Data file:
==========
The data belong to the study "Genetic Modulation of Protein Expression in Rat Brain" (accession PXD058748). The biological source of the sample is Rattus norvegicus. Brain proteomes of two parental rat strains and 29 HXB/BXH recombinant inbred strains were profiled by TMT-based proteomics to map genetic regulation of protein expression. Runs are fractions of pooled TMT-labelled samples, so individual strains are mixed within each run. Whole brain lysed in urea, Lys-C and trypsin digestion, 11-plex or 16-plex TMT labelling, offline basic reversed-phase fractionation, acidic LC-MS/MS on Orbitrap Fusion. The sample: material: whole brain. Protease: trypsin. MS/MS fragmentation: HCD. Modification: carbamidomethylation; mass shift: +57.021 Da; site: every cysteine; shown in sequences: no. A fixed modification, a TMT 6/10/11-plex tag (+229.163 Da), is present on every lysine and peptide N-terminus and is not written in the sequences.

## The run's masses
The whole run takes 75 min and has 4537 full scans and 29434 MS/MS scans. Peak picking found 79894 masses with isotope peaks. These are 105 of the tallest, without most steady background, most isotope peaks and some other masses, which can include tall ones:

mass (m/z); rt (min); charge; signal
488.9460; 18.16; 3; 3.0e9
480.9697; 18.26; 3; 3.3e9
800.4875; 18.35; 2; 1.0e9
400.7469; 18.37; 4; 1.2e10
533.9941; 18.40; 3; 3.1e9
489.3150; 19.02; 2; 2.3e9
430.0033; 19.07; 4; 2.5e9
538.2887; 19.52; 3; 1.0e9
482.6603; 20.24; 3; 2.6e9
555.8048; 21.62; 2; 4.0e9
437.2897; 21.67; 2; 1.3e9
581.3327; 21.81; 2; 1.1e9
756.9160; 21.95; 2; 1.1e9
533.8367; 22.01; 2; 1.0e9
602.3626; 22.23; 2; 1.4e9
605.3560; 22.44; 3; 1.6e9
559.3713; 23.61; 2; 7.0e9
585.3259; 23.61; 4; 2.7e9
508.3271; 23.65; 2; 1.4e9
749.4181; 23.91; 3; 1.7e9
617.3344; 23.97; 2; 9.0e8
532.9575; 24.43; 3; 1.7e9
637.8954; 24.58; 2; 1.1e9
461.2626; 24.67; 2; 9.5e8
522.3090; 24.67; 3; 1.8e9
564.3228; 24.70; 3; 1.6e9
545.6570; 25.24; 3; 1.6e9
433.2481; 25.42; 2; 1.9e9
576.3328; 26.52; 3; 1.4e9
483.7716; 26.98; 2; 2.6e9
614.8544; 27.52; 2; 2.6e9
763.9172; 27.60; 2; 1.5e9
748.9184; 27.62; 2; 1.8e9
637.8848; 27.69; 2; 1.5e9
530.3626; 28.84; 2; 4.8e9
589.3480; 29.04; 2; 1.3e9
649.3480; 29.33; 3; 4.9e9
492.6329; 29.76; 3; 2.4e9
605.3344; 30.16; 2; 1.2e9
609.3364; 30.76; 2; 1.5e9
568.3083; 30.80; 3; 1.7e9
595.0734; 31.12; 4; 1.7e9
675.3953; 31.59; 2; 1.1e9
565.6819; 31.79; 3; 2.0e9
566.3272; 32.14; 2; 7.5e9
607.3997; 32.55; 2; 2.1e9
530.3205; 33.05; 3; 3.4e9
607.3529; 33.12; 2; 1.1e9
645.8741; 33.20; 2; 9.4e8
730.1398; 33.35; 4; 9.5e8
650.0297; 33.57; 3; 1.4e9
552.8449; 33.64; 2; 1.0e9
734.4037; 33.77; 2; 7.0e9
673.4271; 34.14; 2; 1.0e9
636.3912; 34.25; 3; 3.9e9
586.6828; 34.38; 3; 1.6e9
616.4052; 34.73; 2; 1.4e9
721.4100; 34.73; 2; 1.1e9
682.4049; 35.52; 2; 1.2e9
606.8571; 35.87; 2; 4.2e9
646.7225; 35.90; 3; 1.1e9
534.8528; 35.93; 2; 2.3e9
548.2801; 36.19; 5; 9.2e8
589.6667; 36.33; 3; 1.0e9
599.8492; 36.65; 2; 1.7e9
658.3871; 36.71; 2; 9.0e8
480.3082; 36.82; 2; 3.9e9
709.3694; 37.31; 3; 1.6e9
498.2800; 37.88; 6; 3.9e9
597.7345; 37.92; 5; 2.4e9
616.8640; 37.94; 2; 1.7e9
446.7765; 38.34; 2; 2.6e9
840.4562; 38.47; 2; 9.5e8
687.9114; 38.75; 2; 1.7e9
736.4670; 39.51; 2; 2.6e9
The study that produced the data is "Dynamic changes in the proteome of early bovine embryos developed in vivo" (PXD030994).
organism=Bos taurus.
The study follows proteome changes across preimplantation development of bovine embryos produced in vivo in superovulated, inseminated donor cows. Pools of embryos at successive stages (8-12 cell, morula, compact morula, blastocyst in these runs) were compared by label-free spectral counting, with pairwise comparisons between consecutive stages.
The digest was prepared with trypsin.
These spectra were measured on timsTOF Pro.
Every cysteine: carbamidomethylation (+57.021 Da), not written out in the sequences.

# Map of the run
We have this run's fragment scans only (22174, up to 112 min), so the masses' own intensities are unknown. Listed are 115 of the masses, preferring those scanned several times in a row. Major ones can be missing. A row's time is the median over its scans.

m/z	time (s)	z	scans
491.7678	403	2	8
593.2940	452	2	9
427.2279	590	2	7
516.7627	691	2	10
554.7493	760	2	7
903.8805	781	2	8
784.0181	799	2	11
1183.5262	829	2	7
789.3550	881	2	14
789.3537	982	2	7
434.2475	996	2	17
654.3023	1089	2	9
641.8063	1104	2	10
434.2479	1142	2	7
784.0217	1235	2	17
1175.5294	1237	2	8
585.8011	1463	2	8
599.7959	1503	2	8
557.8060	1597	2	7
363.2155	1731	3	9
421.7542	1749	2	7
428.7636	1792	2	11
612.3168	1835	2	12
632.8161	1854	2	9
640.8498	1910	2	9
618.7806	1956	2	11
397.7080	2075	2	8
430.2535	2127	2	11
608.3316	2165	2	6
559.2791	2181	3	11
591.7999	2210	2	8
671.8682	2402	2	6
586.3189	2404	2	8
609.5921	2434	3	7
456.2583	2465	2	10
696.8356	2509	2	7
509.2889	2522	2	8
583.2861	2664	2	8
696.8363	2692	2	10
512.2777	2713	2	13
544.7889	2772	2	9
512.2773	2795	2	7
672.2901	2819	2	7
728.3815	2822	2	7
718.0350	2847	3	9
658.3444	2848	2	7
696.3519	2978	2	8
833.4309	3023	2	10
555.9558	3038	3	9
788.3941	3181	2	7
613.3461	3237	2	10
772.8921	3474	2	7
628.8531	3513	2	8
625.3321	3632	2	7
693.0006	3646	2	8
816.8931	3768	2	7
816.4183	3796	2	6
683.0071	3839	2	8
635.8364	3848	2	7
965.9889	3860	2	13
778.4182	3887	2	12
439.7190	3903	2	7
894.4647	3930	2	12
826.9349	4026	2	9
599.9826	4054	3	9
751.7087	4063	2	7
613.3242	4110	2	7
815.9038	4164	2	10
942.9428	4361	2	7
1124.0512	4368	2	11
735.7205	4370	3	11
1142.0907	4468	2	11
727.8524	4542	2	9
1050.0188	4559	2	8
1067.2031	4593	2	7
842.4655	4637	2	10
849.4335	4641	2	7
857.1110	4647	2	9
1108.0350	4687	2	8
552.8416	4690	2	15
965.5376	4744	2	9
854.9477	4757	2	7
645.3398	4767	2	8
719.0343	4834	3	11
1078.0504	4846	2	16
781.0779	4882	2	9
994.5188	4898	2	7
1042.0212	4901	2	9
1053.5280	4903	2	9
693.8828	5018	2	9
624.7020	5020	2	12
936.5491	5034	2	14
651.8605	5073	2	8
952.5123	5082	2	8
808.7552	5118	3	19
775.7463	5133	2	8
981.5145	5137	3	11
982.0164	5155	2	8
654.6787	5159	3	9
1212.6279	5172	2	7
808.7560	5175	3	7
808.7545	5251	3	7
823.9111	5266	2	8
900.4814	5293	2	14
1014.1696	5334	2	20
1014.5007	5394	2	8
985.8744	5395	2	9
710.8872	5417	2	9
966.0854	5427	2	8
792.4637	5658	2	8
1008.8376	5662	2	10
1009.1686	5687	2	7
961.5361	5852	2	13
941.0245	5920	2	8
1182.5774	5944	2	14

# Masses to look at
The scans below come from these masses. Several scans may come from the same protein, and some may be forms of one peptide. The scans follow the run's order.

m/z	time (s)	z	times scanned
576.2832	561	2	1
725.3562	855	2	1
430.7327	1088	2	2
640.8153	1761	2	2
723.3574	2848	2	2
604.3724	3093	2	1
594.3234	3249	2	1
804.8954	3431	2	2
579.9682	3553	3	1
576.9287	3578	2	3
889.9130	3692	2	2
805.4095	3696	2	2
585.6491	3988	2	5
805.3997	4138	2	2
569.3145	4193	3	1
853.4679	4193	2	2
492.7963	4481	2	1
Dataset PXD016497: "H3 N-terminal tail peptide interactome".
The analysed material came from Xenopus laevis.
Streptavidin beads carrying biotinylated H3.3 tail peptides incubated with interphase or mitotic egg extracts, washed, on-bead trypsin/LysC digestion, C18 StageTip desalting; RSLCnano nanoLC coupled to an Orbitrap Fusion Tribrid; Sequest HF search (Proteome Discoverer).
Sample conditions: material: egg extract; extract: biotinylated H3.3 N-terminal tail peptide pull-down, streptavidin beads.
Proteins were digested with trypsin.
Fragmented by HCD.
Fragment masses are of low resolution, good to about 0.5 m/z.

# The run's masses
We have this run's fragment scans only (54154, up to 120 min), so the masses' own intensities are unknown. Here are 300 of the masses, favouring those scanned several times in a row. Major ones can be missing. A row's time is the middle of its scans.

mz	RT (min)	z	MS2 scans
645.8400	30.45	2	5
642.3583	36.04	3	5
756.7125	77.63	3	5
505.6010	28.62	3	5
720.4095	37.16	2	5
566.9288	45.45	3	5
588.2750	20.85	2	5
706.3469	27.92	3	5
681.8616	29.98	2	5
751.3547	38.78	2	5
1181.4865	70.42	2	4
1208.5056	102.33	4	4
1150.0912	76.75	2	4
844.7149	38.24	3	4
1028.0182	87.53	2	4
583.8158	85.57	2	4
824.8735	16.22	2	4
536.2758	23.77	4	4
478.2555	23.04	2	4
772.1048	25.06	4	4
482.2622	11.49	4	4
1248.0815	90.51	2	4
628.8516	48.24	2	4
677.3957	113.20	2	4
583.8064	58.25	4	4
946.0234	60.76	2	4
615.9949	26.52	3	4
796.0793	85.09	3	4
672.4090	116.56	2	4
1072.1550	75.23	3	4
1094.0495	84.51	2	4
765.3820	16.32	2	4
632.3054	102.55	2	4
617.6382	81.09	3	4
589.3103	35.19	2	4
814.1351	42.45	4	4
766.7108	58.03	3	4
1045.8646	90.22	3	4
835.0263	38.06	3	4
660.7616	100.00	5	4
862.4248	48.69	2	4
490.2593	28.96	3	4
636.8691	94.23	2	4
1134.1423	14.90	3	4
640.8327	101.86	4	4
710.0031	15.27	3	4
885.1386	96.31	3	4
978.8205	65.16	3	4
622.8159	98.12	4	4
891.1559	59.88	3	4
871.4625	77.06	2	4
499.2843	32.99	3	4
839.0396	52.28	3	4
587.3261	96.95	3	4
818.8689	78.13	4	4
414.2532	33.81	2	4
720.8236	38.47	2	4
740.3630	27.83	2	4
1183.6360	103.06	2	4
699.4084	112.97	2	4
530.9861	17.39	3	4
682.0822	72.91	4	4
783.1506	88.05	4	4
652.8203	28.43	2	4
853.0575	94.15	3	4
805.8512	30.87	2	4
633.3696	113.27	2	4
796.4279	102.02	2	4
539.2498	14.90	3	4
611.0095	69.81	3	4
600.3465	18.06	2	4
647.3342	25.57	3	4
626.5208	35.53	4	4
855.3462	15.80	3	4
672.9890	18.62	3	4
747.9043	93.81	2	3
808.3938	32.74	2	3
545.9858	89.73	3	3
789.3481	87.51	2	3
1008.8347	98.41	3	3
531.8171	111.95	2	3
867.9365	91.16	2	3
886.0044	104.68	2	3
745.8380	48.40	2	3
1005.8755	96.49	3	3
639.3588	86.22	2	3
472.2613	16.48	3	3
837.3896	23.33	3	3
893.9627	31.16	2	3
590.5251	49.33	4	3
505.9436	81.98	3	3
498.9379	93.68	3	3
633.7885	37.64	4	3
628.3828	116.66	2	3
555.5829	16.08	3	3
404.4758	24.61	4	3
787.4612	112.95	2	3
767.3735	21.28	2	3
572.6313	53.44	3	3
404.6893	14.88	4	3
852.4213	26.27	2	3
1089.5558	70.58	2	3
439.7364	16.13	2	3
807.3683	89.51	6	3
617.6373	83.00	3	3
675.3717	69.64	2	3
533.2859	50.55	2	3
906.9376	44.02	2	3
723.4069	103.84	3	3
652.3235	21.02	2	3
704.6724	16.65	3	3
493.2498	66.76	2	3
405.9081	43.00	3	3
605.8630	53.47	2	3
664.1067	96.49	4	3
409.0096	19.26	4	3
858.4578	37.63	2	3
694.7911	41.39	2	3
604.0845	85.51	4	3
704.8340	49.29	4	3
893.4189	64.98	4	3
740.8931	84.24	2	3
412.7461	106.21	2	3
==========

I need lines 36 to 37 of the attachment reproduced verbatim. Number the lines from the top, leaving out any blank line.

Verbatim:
763.9172; 27.60; 2; 1.5e9
748.9184; 27.62; 2; 1.8e9